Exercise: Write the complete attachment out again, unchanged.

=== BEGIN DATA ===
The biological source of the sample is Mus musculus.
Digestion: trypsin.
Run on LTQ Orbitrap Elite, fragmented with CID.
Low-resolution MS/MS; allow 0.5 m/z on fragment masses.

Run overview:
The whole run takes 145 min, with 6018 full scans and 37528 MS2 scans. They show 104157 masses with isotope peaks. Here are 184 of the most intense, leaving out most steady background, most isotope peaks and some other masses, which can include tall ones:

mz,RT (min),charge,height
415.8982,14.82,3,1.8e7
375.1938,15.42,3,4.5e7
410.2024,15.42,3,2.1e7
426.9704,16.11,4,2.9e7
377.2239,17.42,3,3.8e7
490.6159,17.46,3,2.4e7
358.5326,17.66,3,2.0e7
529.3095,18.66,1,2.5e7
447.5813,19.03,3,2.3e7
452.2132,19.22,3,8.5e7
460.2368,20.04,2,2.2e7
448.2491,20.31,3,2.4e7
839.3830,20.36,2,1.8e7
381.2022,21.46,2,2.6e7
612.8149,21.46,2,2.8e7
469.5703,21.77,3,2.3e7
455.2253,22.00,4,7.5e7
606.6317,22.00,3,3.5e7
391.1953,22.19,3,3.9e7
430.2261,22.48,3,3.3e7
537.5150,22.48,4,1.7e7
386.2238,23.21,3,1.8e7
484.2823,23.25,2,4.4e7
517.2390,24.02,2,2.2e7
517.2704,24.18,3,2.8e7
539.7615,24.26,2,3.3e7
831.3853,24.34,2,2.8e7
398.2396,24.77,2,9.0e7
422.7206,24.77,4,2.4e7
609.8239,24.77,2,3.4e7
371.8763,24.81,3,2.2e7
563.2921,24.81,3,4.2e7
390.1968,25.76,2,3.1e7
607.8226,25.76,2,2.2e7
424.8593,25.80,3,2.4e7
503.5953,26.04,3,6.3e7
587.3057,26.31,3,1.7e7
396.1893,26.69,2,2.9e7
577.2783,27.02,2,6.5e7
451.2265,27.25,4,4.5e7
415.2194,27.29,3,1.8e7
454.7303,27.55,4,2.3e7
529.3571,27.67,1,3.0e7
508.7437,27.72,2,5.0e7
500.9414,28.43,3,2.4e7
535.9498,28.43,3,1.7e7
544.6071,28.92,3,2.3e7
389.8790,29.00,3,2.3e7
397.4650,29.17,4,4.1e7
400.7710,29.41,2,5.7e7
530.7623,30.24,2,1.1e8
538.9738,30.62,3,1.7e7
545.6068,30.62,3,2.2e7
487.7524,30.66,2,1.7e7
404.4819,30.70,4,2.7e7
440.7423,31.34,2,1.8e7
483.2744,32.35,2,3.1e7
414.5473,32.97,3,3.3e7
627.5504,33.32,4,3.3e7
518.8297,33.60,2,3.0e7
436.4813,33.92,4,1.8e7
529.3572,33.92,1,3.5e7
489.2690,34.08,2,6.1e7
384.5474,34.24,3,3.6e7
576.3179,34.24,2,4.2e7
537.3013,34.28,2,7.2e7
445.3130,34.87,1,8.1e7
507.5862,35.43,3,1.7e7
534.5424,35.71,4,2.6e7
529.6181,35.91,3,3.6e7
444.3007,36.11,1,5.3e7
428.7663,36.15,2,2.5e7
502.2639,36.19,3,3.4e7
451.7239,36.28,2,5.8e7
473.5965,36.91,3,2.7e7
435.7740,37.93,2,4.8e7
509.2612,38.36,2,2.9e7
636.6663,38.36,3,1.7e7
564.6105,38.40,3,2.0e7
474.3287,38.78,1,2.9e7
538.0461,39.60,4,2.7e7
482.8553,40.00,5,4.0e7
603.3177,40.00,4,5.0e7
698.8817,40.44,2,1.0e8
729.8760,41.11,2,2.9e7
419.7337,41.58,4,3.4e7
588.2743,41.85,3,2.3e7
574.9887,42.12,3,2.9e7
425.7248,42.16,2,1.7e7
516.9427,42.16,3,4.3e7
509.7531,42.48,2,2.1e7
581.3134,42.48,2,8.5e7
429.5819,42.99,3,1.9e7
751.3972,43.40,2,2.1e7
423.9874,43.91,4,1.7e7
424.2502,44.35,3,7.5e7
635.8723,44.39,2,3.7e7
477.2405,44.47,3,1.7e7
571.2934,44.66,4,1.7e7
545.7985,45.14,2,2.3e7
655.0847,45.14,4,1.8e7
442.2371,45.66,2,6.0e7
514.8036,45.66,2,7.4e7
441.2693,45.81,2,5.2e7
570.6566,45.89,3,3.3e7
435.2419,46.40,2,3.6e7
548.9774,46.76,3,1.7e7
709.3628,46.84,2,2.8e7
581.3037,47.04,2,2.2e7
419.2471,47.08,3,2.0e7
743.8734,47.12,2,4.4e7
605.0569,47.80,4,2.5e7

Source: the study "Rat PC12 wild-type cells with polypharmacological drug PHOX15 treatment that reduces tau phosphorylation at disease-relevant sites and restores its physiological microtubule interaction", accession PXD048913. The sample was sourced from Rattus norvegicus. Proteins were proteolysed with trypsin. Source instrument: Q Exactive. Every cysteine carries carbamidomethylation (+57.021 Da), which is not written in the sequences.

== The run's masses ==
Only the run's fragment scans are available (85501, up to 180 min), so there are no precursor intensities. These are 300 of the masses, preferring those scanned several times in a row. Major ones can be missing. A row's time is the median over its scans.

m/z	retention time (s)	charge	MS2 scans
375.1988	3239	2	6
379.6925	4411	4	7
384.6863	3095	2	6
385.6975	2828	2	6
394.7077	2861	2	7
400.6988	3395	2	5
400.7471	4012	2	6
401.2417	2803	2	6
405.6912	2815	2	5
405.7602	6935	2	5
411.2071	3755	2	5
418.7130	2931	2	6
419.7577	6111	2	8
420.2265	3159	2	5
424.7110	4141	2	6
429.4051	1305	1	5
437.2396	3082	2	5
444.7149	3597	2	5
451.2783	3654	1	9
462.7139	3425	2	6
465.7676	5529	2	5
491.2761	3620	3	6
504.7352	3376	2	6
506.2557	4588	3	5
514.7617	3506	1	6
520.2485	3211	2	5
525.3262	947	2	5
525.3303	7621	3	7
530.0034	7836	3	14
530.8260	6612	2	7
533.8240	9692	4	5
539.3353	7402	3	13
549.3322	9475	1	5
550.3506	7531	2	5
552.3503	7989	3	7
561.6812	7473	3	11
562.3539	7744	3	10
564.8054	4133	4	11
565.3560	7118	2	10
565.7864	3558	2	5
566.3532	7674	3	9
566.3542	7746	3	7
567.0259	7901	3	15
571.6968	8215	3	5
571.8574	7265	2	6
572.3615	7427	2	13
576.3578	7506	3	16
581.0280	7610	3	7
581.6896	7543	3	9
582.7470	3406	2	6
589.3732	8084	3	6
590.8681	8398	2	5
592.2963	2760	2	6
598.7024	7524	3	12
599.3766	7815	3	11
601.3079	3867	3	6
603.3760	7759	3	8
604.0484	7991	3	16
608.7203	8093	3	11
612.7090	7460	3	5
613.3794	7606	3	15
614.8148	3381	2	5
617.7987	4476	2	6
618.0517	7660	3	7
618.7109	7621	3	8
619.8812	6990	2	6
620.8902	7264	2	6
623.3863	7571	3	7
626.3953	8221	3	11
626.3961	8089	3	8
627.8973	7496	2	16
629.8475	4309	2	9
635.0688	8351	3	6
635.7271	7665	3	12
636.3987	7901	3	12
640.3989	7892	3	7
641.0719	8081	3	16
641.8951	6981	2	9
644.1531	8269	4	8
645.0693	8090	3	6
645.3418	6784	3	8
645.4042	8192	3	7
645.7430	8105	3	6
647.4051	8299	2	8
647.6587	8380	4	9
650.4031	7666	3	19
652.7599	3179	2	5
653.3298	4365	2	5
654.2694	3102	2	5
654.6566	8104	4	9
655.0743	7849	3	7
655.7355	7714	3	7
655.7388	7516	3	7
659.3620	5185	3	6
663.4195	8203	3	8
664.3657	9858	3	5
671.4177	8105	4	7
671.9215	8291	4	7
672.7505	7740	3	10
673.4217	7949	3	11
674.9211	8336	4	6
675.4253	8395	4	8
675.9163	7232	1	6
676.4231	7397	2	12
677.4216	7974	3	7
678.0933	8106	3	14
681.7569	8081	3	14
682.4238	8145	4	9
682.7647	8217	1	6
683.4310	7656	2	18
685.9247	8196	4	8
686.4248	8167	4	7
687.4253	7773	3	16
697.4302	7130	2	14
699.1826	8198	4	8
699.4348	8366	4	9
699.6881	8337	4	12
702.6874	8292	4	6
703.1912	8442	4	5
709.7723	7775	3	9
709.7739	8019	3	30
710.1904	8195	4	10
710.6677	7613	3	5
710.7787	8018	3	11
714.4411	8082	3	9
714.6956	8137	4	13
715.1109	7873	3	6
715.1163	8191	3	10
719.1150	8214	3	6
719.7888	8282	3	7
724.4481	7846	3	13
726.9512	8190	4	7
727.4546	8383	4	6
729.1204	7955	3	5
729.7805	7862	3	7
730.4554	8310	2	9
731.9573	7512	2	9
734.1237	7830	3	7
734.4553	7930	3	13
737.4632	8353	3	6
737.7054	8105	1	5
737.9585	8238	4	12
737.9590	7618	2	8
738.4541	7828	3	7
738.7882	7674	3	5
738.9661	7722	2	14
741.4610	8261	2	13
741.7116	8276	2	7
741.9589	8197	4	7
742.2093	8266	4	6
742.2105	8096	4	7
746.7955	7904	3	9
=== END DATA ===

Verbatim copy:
The biological source of the sample is Mus musculus.
Digestion: trypsin.
Run on LTQ Orbitrap Elite, fragmented with CID.
Low-resolution MS/MS; allow 0.5 m/z on fragment masses.

Run overview:
The whole run takes 145 min, with 6018 full scans and 37528 MS2 scans. They show 104157 masses with isotope peaks. Here are 184 of the most intense, leaving out most steady background, most isotope peaks and some other masses, which can include tall ones:

mz,RT (min),charge,height
415.8982,14.82,3,1.8e7
375.1938,15.42,3,4.5e7
410.2024,15.42,3,2.1e7
426.9704,16.11,4,2.9e7
377.2239,17.42,3,3.8e7
490.6159,17.46,3,2.4e7
358.5326,17.66,3,2.0e7
529.3095,18.66,1,2.5e7
447.5813,19.03,3,2.3e7
452.2132,19.22,3,8.5e7
460.2368,20.04,2,2.2e7
448.2491,20.31,3,2.4e7
839.3830,20.36,2,1.8e7
381.2022,21.46,2,2.6e7
612.8149,21.46,2,2.8e7
469.5703,21.77,3,2.3e7
455.2253,22.00,4,7.5e7
606.6317,22.00,3,3.5e7
391.1953,22.19,3,3.9e7
430.2261,22.48,3,3.3e7
537.5150,22.48,4,1.7e7
386.2238,23.21,3,1.8e7
484.2823,23.25,2,4.4e7
517.2390,24.02,2,2.2e7
517.2704,24.18,3,2.8e7
539.7615,24.26,2,3.3e7
831.3853,24.34,2,2.8e7
398.2396,24.77,2,9.0e7
422.7206,24.77,4,2.4e7
609.8239,24.77,2,3.4e7
371.8763,24.81,3,2.2e7
563.2921,24.81,3,4.2e7
390.1968,25.76,2,3.1e7
607.8226,25.76,2,2.2e7
424.8593,25.80,3,2.4e7
503.5953,26.04,3,6.3e7
587.3057,26.31,3,1.7e7
396.1893,26.69,2,2.9e7
577.2783,27.02,2,6.5e7
451.2265,27.25,4,4.5e7
415.2194,27.29,3,1.8e7
454.7303,27.55,4,2.3e7
529.3571,27.67,1,3.0e7
508.7437,27.72,2,5.0e7
500.9414,28.43,3,2.4e7
535.9498,28.43,3,1.7e7
544.6071,28.92,3,2.3e7
389.8790,29.00,3,2.3e7
397.4650,29.17,4,4.1e7
400.7710,29.41,2,5.7e7
530.7623,30.24,2,1.1e8
538.9738,30.62,3,1.7e7
545.6068,30.62,3,2.2e7
487.7524,30.66,2,1.7e7
404.4819,30.70,4,2.7e7
440.7423,31.34,2,1.8e7
483.2744,32.35,2,3.1e7
414.5473,32.97,3,3.3e7
627.5504,33.32,4,3.3e7
518.8297,33.60,2,3.0e7
436.4813,33.92,4,1.8e7
529.3572,33.92,1,3.5e7
489.2690,34.08,2,6.1e7
384.5474,34.24,3,3.6e7
576.3179,34.24,2,4.2e7
537.3013,34.28,2,7.2e7
445.3130,34.87,1,8.1e7
507.5862,35.43,3,1.7e7
534.5424,35.71,4,2.6e7
529.6181,35.91,3,3.6e7
444.3007,36.11,1,5.3e7
428.7663,36.15,2,2.5e7
502.2639,36.19,3,3.4e7
451.7239,36.28,2,5.8e7
473.5965,36.91,3,2.7e7
435.7740,37.93,2,4.8e7
509.2612,38.36,2,2.9e7
636.6663,38.36,3,1.7e7
564.6105,38.40,3,2.0e7
474.3287,38.78,1,2.9e7
538.0461,39.60,4,2.7e7
482.8553,40.00,5,4.0e7
603.3177,40.00,4,5.0e7
698.8817,40.44,2,1.0e8
729.8760,41.11,2,2.9e7
419.7337,41.58,4,3.4e7
588.2743,41.85,3,2.3e7
574.9887,42.12,3,2.9e7
425.7248,42.16,2,1.7e7
516.9427,42.16,3,4.3e7
509.7531,42.48,2,2.1e7
581.3134,42.48,2,8.5e7
429.5819,42.99,3,1.9e7
751.3972,43.40,2,2.1e7
423.9874,43.91,4,1.7e7
424.2502,44.35,3,7.5e7
635.8723,44.39,2,3.7e7
477.2405,44.47,3,1.7e7
571.2934,44.66,4,1.7e7
545.7985,45.14,2,2.3e7
655.0847,45.14,4,1.8e7
442.2371,45.66,2,6.0e7
514.8036,45.66,2,7.4e7
441.2693,45.81,2,5.2e7
570.6566,45.89,3,3.3e7
435.2419,46.40,2,3.6e7
548.9774,46.76,3,1.7e7
709.3628,46.84,2,2.8e7
581.3037,47.04,2,2.2e7
419.2471,47.08,3,2.0e7
743.8734,47.12,2,4.4e7
605.0569,47.80,4,2.5e7

Source: the study "Rat PC12 wild-type cells with polypharmacological drug PHOX15 treatment that reduces tau phosphorylation at disease-relevant sites and restores its physiological microtubule interaction", accession PXD048913. The sample was sourced from Rattus norvegicus. Proteins were proteolysed with trypsin. Source instrument: Q Exactive. Every cysteine carries carbamidomethylation (+57.021 Da), which is not written in the sequences.

== The run's masses ==
Only the run's fragment scans are available (85501, up to 180 min), so there are no precursor intensities. These are 300 of the masses, preferring those scanned several times in a row. Major ones can be missing. A row's time is the median over its scans.

m/z	retention time (s)	charge	MS2 scans
375.1988	3239	2	6
379.6925	4411	4	7
384.6863	3095	2	6
385.6975	2828	2	6
394.7077	2861	2	7
400.6988	3395	2	5
400.7471	4012	2	6
401.2417	2803	2	6
405.6912	2815	2	5
405.7602	6935	2	5
411.2071	3755	2	5
418.7130	2931	2	6
419.7577	6111	2	8
420.2265	3159	2	5
424.7110	4141	2	6
429.4051	1305	1	5
437.2396	3082	2	5
444.7149	3597	2	5
451.2783	3654	1	9
462.7139	3425	2	6
465.7676	5529	2	5
491.2761	3620	3	6
504.7352	3376	2	6
506.2557	4588	3	5
514.7617	3506	1	6
520.2485	3211	2	5
525.3262	947	2	5
525.3303	7621	3	7
530.0034	7836	3	14
530.8260	6612	2	7
533.8240	9692	4	5
539.3353	7402	3	13
549.3322	9475	1	5
550.3506	7531	2	5
552.3503	7989	3	7
561.6812	7473	3	11
562.3539	7744	3	10
564.8054	4133	4	11
565.3560	7118	2	10
565.7864	3558	2	5
566.3532	7674	3	9
566.3542	7746	3	7
567.0259	7901	3	15
571.6968	8215	3	5
571.8574	7265	2	6
572.3615	7427	2	13
576.3578	7506	3	16
581.0280	7610	3	7
581.6896	7543	3	9
582.7470	3406	2	6
589.3732	8084	3	6
590.8681	8398	2	5
592.2963	2760	2	6
598.7024	7524	3	12
599.3766	7815	3	11
601.3079	3867	3	6
603.3760	7759	3	8
604.0484	7991	3	16
608.7203	8093	3	11
612.7090	7460	3	5
613.3794	7606	3	15
614.8148	3381	2	5
617.7987	4476	2	6
618.0517	7660	3	7
618.7109	7621	3	8
619.8812	6990	2	6
620.8902	7264	2	6
623.3863	7571	3	7
626.3953	8221	3	11
626.3961	8089	3	8
627.8973	7496	2	16
629.8475	4309	2	9
635.0688	8351	3	6
635.7271	7665	3	12
636.3987	7901	3	12
640.3989	7892	3	7
641.0719	8081	3	16
641.8951	6981	2	9
644.1531	8269	4	8
645.0693	8090	3	6
645.3418	6784	3	8
645.4042	8192	3	7
645.7430	8105	3	6
647.4051	8299	2	8
647.6587	8380	4	9
650.4031	7666	3	19
652.7599	3179	2	5
653.3298	4365	2	5
654.2694	3102	2	5
654.6566	8104	4	9
655.0743	7849	3	7
655.7355	7714	3	7
655.7388	7516	3	7
659.3620	5185	3	6
663.4195	8203	3	8
664.3657	9858	3	5
671.4177	8105	4	7
671.9215	8291	4	7
672.7505	7740	3	10
673.4217	7949	3	11
674.9211	8336	4	6
675.4253	8395	4	8
675.9163	7232	1	6
676.4231	7397	2	12
677.4216	7974	3	7
678.0933	8106	3	14
681.7569	8081	3	14
682.4238	8145	4	9
682.7647	8217	1	6
683.4310	7656	2	18
685.9247	8196	4	8
686.4248	8167	4	7
687.4253	7773	3	16
697.4302	7130	2	14
699.1826	8198	4	8
699.4348	8366	4	9
699.6881	8337	4	12
702.6874	8292	4	6
703.1912	8442	4	5
709.7723	7775	3	9
709.7739	8019	3	30
710.1904	8195	4	10
710.6677	7613	3	5
710.7787	8018	3	11
714.4411	8082	3	9
714.6956	8137	4	13
715.1109	7873	3	6
715.1163	8191	3	10
719.1150	8214	3	6
719.7888	8282	3	7
724.4481	7846	3	13
726.9512	8190	4	7
727.4546	8383	4	6
729.1204	7955	3	5
729.7805	7862	3	7
730.4554	8310	2	9
731.9573	7512	2	9
734.1237	7830	3	7
734.4553	7930	3	13
737.4632	8353	3	6
737.7054	8105	1	5
737.9585	8238	4	12
737.9590	7618	2	8
738.4541	7828	3	7
738.7882	7674	3	5
738.9661	7722	2	14
741.4610	8261	2	13
741.7116	8276	2	7
741.9589	8197	4	7
742.2093	8266	4	6
742.2105	8096	4	7
746.7955	7904	3	9